by the upregulation of many core intermediary metabolic pathways.
These include glycolysis/gluconeogenesis, glycogenesis, pentose phosphate
cycle, citric acid cycle, glyoxylate shunt, fatty acid β-oxidation,
one-carbon metabolism, propionate and tyrosine catabolism, and complexes
I, II, III, and V of the electron transport chain. Interestingly,
we found simultaneous activation of reciprocally regulated metabolic
pathways, which is indicative of spatiotemporal coordination of energy
metabolism and/or extensive post-translational regulation of these
enzymes. This restructuring of daf-2 metabolism is
reminiscent to that of hypometabolic dauers, allowing the efficient
and economical utilization of internal nutrient reserves and possibly
also shunting metabolites through alternative energy-generating pathways
to sustain longevity.
Caenorhabditis elegans; gene expression; mass spectrometry; metabolism; physiology; aging
One can interpret fragmentation spectra stemming from peptides in mass spectrometry-based proteomics experiments using so called database search engines. Frequently, one also runs post-processors such as Percolator to assess the confidence, infer unique peptides and increase the number of identifications. A recent search engine, MS-GF+, has shown promising results, due to a new and efficient scoring algorithm. However, MS-GF+ provides few statistical estimates about the peptide-spectrum matches, hence limiting the biological interpretation. Here, we enabled Percolator-processing for MS-GF+ output, and observed an increased number of identified peptides for a wide variety of datasets. In addition, Percolator directly reports p values and false discovery rate estimates, such as q values and posterior error probabilities, for peptide-spectrum matches, peptides and proteins, functions that are useful for the whole proteomics community.
Anterior gradient 2 (AGR2) is a secreted, cancer-associated protein in many types of epithelial cancer cells. We developed a highly sensitive targeted mass spectrometric assay for quantification of AGR2 in urine and serum. Digested peptides from clinical samples were processed by PRISM (high pressure and high resolution separations coupled with intelligent selection and multiplexing), which incorporates high pH reversed-phase LC separations to fractionate and select target fractions for follow-on LC-SRM analyses. The PRISM-SRM assay for AGR2 showed a reproducibility of <10% CV and LOQ values of ~130 pg/mL in serum and ~10 pg per 100 μg total protein mass in urine, respectively. A good correlation (R2 = 0.91) was observed for the measurable AGR2 concentrations in urine between SRM and ELISA. Based on an initial cohort of 37 subjects, urinary AGR2/PSA concentration ratios showed a significant difference (P = 0.026) between non-cancer and cancer. Large clinical cohort studies are needed for the validation of AGR2 as a useful diagnostic biomarker for prostate cancer. Our work validated the approach of identifying candidate secreted protein biomarkers through genomics and measurement by targeted proteomics, especially for proteins where no immunoassays are available.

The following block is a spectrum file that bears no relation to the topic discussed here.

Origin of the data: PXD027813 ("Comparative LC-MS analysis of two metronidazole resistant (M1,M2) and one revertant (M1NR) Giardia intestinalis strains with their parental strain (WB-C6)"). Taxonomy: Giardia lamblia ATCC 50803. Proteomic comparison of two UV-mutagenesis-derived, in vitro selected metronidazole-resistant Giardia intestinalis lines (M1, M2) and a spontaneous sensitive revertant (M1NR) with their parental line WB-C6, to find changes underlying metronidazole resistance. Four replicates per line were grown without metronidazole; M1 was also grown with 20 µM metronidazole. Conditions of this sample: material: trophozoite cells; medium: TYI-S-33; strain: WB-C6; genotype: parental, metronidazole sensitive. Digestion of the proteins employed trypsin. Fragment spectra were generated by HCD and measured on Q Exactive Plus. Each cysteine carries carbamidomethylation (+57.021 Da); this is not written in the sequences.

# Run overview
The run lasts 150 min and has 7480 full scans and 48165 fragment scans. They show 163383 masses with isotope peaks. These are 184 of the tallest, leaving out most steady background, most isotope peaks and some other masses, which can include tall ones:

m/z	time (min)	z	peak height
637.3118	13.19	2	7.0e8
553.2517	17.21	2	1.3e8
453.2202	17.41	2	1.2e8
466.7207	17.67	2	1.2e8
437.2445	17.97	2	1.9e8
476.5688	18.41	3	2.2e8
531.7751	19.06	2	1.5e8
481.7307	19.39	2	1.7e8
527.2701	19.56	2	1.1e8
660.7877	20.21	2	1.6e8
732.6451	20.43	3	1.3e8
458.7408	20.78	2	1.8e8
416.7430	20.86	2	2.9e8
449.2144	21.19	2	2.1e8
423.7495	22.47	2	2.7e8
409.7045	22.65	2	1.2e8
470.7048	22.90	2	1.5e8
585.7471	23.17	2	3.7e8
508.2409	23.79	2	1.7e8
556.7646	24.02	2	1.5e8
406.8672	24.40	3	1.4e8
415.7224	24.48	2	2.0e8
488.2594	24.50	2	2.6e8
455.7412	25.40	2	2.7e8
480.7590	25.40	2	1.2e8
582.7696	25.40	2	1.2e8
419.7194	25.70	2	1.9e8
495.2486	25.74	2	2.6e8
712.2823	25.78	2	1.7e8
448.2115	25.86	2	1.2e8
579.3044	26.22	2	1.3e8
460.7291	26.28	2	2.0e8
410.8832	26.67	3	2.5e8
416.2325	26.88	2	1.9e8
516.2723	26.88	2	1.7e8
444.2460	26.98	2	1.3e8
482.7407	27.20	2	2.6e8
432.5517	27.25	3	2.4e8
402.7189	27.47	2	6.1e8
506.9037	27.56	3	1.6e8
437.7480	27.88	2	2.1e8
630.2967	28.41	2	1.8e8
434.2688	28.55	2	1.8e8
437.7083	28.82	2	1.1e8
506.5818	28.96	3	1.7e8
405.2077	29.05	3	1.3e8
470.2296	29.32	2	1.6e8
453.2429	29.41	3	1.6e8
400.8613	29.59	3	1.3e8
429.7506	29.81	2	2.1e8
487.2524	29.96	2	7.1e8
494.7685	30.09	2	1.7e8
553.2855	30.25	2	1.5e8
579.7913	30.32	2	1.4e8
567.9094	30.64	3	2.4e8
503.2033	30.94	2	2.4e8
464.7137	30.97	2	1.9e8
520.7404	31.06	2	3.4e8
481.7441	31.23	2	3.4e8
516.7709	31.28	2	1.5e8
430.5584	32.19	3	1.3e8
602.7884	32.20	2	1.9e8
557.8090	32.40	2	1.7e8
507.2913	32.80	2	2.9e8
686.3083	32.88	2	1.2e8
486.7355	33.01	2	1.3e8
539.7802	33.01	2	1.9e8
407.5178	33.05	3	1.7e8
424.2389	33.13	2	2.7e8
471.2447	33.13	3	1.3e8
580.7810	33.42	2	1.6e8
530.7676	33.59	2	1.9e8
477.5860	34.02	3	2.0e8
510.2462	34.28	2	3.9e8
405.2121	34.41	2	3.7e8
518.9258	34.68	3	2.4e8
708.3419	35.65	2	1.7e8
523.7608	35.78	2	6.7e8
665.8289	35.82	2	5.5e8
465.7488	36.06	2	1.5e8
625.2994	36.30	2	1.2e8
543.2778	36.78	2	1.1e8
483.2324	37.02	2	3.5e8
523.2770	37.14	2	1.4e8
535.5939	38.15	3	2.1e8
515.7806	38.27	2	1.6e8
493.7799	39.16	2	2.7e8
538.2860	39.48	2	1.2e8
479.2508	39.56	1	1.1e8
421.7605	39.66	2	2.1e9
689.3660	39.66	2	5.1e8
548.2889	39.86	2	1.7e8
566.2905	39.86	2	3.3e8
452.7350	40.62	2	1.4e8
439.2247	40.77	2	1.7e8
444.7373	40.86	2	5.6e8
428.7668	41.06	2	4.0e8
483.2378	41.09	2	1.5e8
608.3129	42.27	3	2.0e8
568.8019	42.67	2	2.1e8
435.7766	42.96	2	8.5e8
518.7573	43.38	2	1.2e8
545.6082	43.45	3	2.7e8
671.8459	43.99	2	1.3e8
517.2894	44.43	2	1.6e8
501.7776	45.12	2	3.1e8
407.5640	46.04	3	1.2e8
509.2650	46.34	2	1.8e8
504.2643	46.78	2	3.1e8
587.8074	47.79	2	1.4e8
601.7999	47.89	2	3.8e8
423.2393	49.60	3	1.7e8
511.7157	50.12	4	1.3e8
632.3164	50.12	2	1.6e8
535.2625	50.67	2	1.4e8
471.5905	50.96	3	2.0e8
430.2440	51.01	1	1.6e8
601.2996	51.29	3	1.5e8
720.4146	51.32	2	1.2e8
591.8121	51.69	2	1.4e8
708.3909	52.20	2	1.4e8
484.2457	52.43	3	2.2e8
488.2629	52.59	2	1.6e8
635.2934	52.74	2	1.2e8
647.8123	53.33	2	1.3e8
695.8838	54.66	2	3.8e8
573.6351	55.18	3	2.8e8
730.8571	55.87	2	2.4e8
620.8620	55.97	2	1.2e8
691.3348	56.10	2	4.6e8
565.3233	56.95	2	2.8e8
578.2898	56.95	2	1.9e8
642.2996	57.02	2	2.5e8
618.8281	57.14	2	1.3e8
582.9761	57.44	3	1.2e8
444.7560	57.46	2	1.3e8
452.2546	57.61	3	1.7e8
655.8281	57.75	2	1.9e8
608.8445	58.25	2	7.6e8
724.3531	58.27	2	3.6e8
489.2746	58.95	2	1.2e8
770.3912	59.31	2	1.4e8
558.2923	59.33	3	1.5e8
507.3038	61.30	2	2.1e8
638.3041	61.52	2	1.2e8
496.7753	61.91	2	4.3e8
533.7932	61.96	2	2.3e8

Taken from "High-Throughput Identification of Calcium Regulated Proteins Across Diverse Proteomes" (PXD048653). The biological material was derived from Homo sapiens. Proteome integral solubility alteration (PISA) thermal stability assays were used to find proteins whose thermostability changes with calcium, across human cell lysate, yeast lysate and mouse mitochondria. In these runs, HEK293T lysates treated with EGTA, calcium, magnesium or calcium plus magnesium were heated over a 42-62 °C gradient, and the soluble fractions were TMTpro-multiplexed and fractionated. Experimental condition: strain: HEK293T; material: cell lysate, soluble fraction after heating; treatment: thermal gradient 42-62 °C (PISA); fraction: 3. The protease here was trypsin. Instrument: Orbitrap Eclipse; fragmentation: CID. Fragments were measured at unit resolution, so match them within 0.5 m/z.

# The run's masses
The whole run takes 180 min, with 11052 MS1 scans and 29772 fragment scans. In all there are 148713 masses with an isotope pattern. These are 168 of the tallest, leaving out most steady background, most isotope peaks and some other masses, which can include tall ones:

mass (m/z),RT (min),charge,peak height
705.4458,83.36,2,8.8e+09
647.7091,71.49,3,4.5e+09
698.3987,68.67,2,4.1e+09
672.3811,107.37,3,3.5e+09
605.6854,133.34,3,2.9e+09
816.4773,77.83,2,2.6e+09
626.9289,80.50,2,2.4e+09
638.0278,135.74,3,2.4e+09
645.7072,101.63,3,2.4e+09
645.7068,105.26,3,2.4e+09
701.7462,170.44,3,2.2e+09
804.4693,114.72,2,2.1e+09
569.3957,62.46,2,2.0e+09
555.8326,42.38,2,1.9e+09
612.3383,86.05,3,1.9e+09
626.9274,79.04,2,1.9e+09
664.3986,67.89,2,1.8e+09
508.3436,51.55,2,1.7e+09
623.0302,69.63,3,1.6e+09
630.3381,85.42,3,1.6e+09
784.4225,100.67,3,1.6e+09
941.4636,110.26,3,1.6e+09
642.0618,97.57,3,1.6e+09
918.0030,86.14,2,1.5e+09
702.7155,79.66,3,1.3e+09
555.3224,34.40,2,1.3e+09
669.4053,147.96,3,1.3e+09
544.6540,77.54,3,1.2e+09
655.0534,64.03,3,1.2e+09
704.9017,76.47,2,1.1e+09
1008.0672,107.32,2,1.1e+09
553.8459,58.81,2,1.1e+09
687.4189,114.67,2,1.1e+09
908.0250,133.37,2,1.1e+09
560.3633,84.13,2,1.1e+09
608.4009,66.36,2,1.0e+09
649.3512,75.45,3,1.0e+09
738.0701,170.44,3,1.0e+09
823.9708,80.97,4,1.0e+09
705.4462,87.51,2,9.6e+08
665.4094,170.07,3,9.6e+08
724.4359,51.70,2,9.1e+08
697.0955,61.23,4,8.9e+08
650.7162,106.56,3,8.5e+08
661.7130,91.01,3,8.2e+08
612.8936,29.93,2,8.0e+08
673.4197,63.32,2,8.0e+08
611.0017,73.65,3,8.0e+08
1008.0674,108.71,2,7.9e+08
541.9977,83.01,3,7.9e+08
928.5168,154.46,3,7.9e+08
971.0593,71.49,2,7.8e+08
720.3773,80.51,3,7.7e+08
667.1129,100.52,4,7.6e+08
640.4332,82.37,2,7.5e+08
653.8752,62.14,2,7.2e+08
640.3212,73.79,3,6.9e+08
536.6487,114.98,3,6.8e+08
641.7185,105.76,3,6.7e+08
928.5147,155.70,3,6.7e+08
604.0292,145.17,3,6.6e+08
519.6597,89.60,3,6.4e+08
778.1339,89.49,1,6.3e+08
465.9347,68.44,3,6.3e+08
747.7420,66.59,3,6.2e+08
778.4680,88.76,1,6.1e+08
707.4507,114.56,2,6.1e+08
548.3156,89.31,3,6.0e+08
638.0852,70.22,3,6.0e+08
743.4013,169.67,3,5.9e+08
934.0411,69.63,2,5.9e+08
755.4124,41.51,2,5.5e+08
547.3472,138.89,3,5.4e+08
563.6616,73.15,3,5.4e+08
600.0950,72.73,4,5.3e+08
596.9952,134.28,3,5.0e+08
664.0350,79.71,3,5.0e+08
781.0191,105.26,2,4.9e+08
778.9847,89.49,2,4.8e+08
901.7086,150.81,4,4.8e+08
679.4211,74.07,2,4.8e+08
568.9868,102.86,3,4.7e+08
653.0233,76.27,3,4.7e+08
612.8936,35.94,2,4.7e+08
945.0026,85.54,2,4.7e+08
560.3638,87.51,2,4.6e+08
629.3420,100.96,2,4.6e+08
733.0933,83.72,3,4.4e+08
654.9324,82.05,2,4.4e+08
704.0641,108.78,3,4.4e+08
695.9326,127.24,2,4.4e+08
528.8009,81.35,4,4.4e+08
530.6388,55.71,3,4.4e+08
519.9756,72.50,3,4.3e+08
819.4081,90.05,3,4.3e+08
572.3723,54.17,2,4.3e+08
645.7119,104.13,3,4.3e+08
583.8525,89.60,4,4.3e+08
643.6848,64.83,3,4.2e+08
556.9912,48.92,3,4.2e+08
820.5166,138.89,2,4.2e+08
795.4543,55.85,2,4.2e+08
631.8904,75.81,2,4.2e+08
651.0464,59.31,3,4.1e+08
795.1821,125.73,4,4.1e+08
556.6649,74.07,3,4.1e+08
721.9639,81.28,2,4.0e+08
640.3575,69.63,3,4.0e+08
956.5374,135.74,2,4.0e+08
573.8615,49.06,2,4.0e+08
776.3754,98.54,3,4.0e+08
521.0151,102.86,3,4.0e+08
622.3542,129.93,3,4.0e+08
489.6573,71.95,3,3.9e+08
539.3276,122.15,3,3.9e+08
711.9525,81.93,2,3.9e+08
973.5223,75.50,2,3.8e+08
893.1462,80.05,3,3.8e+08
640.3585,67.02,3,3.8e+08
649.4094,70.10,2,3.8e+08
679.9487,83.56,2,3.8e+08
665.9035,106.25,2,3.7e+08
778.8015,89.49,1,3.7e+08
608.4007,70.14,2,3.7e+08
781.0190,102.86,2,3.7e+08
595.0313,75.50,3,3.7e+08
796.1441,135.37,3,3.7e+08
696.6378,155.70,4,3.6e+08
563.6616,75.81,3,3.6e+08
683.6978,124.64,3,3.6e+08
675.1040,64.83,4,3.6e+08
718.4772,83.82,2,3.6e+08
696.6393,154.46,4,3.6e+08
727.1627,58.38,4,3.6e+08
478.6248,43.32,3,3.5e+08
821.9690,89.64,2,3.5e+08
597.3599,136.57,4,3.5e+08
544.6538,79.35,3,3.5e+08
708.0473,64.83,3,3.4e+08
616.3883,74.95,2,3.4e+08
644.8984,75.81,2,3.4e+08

AGR2; PSA; prostate cancer; PRISM-SRM; human urine; human serum
Individual proteomes typically differ from the reference human proteome at ~10,000 single amino acid variants. When viewed at the population scale, this individual variation results in a wide variety of protein sequences. In targeted proteomics experiments, such variability can confound accurate protein quantification. To assist researchers in identifying target peptides with high variability within the human population we have created the Population Variation plug-in for Skyline, which provides easy access to the polymorphisms stored in dbSNP. Given a set of peptides, the tool reports minor allele frequency for common polymorphisms. We highlight the importance of considering genetic variation by applying the tool to public datasets.
MRM/SRM; genetic variation; bioinformatics; dbSNP
Electrospray ionization mass spectrometry (ESI-MS) at flow rates below ~10 nL/min has been only sporadically explored due to difficulty in reproducibly fabricating emitters that can operate at lower flow rates. Here we demonstrate narrow orifice chemically etched emitters for stable electrospray at flow rates as low as 400 pL/min. Depending on the analyte concentration, we observe two types of MS signal response as a function of flow rate. At low concentrations, an optimum flow rate is observed slightly above 1 nL/min, while the signal decreases monotonically with decreasing flow rates at higher concentrations. For example, consumption of 500 zmol of sample yielded signal-to-noise ratios ~10 for some peptides. In spite of lower MS signal, the ion utilization efficiency increases exponentially with decreasing flow rate in all cases. Significant variations in ionization efficiency were observed within this flow rate range for an equimolar mixture of peptides, indicating that ionization efficiency is an analyte-dependent characteristic for the present experimental conditions. Mass-limited samples benefit strongly from the use of low flow rates and avoiding unnecessary sample dilution. These findings have important implications for the analysis of trace biological samples.